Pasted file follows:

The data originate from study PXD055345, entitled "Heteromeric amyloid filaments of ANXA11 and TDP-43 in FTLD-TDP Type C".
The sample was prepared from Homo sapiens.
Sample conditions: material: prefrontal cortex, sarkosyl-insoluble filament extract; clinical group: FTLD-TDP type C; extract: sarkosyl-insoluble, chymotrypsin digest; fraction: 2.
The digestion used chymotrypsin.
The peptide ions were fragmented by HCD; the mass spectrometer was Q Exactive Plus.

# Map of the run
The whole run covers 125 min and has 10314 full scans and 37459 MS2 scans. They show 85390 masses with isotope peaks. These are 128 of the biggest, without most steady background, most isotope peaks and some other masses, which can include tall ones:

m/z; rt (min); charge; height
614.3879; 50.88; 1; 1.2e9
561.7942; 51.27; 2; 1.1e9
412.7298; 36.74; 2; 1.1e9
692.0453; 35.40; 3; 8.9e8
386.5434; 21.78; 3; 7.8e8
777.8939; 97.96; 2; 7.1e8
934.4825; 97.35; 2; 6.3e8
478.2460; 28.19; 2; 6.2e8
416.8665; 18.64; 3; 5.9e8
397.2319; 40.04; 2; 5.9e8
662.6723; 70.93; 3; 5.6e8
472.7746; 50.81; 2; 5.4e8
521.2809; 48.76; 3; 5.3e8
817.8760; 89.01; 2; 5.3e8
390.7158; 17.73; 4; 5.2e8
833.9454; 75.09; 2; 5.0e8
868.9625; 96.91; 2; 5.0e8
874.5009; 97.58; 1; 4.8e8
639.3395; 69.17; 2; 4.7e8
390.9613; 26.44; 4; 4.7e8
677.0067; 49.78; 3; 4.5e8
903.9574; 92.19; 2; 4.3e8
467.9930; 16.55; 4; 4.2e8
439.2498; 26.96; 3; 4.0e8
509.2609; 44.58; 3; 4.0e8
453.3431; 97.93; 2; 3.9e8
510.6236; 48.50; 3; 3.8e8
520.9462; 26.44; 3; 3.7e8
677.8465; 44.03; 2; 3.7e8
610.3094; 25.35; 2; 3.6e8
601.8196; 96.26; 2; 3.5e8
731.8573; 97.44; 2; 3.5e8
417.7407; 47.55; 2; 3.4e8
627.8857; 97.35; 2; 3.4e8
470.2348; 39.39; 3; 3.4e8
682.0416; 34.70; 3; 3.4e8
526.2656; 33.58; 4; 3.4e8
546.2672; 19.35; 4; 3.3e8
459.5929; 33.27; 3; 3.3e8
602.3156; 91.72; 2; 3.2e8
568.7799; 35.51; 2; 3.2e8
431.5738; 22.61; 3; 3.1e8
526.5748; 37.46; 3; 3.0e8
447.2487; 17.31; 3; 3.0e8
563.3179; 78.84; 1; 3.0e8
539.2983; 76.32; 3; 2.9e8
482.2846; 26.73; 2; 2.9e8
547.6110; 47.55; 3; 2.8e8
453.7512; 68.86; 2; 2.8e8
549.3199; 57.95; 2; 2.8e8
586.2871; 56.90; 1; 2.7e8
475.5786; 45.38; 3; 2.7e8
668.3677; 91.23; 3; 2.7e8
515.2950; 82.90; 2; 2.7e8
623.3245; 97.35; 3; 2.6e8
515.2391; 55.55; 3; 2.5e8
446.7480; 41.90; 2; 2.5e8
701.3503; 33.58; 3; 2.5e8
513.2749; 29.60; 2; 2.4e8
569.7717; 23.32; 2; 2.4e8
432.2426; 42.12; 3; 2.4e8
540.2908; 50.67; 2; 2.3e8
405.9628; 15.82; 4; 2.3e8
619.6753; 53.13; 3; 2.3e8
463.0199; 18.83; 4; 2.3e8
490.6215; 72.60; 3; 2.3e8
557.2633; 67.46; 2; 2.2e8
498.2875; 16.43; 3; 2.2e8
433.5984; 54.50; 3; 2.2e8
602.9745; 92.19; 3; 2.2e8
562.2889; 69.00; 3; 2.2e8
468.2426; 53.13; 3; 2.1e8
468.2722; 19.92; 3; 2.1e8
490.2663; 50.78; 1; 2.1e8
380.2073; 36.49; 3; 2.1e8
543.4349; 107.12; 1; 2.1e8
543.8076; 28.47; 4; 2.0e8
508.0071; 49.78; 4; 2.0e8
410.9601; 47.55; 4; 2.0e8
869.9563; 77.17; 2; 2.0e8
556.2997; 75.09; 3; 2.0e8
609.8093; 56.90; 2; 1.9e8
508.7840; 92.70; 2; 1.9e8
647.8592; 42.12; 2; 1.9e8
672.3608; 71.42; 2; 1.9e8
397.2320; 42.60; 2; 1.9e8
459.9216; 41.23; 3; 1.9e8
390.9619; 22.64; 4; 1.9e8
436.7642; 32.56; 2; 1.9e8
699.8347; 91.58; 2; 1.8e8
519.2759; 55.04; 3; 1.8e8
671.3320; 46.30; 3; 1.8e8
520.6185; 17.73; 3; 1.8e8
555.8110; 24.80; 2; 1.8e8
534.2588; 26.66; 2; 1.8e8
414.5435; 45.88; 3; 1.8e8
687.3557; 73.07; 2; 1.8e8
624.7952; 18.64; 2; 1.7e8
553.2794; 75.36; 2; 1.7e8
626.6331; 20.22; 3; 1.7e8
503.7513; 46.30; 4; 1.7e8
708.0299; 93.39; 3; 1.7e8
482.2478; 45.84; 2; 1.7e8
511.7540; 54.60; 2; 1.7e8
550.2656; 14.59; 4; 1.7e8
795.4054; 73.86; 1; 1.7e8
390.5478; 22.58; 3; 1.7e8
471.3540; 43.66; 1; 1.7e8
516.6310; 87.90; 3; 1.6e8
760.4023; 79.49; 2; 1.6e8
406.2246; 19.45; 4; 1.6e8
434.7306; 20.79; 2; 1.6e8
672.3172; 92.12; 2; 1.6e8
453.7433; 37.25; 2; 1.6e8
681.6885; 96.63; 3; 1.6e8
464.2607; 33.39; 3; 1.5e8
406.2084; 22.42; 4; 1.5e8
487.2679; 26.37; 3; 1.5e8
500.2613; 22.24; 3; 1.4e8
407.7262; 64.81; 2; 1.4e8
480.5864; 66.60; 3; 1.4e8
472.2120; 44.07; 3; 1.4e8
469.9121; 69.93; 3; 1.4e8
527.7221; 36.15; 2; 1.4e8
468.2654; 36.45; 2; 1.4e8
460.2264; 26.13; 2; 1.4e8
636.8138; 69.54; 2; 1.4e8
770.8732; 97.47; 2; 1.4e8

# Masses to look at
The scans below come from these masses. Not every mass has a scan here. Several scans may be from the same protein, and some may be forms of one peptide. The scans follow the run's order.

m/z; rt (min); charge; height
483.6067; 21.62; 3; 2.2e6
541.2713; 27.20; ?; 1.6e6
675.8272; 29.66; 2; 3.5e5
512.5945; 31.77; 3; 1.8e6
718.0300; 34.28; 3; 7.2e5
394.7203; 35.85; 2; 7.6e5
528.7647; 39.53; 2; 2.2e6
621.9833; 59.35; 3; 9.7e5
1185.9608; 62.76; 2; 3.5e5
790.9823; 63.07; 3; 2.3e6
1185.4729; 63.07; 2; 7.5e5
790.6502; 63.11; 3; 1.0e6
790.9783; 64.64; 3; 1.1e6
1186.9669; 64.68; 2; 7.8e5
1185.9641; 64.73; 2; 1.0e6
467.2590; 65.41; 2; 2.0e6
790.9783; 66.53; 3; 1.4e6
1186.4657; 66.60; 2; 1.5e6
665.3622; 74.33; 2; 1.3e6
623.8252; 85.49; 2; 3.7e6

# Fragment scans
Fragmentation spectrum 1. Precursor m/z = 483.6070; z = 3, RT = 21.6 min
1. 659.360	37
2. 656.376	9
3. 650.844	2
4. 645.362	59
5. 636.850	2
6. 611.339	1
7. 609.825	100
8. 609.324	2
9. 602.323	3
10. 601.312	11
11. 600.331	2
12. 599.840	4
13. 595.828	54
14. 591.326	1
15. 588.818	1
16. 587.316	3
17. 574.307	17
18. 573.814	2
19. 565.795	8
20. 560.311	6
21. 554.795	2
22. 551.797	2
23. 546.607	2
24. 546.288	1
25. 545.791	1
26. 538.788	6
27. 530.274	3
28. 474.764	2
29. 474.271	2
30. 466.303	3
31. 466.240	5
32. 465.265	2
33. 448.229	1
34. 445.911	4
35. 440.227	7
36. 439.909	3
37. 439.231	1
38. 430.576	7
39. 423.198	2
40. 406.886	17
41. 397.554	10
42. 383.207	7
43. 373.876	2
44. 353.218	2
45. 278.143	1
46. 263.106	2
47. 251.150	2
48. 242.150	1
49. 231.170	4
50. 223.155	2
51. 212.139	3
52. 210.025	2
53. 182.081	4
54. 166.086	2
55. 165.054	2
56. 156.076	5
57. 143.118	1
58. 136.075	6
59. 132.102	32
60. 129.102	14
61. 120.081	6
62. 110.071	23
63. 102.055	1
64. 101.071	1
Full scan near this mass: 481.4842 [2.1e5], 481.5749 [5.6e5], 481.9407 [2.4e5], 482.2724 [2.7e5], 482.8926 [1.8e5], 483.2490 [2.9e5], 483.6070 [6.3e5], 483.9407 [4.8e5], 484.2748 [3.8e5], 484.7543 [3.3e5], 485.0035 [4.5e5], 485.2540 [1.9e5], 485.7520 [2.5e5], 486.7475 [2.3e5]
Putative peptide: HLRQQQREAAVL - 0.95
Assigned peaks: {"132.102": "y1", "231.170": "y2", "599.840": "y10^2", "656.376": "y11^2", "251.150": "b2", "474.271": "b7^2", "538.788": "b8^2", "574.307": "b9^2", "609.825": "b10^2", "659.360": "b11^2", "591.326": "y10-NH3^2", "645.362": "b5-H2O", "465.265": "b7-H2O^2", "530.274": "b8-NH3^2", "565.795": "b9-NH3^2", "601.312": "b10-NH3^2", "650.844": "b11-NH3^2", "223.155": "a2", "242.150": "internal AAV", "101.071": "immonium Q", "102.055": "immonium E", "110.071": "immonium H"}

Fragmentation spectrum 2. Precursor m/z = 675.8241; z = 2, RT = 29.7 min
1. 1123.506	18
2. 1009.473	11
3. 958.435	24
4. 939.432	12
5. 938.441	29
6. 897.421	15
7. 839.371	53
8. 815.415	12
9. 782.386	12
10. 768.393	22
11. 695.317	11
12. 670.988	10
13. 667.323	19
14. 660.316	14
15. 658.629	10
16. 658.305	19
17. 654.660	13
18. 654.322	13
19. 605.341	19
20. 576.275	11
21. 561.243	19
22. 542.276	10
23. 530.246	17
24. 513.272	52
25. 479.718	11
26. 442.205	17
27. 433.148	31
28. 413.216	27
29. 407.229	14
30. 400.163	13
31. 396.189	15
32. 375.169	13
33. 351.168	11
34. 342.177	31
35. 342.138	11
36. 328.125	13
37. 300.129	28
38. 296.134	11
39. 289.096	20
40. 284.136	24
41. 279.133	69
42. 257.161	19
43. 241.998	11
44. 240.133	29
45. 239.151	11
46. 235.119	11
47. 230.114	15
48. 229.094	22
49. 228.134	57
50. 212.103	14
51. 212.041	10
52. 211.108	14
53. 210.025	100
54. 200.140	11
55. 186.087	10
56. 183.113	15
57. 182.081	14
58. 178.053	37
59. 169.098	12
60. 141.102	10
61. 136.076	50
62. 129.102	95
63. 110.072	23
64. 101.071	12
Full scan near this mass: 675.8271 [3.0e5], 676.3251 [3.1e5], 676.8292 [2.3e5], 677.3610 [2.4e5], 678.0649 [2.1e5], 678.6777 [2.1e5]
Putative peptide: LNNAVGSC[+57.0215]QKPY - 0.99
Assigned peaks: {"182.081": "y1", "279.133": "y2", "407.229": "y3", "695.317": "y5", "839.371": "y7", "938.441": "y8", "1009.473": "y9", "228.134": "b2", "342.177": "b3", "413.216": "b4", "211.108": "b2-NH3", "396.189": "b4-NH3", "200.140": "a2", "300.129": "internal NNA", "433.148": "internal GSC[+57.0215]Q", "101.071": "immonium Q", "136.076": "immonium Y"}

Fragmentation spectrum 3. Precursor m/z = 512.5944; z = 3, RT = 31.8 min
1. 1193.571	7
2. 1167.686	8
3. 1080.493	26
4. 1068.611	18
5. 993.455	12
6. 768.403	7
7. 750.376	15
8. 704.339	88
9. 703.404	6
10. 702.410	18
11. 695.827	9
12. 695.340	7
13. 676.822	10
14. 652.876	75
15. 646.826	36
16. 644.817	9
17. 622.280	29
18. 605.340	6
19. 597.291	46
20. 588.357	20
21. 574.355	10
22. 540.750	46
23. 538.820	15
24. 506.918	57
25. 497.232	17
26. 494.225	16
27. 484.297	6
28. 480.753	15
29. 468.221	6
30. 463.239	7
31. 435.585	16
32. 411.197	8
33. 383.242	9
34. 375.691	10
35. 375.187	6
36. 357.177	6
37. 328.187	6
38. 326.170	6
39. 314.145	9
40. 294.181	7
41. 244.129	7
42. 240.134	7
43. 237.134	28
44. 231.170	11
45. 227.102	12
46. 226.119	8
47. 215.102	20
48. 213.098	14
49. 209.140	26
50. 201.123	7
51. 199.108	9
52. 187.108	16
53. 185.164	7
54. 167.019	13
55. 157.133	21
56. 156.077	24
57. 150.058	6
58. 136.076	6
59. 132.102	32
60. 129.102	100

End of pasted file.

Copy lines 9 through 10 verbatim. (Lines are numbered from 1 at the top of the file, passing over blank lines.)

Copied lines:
614.3879; 50.88; 1; 1.2e9
561.7942; 51.27; 2; 1.1e9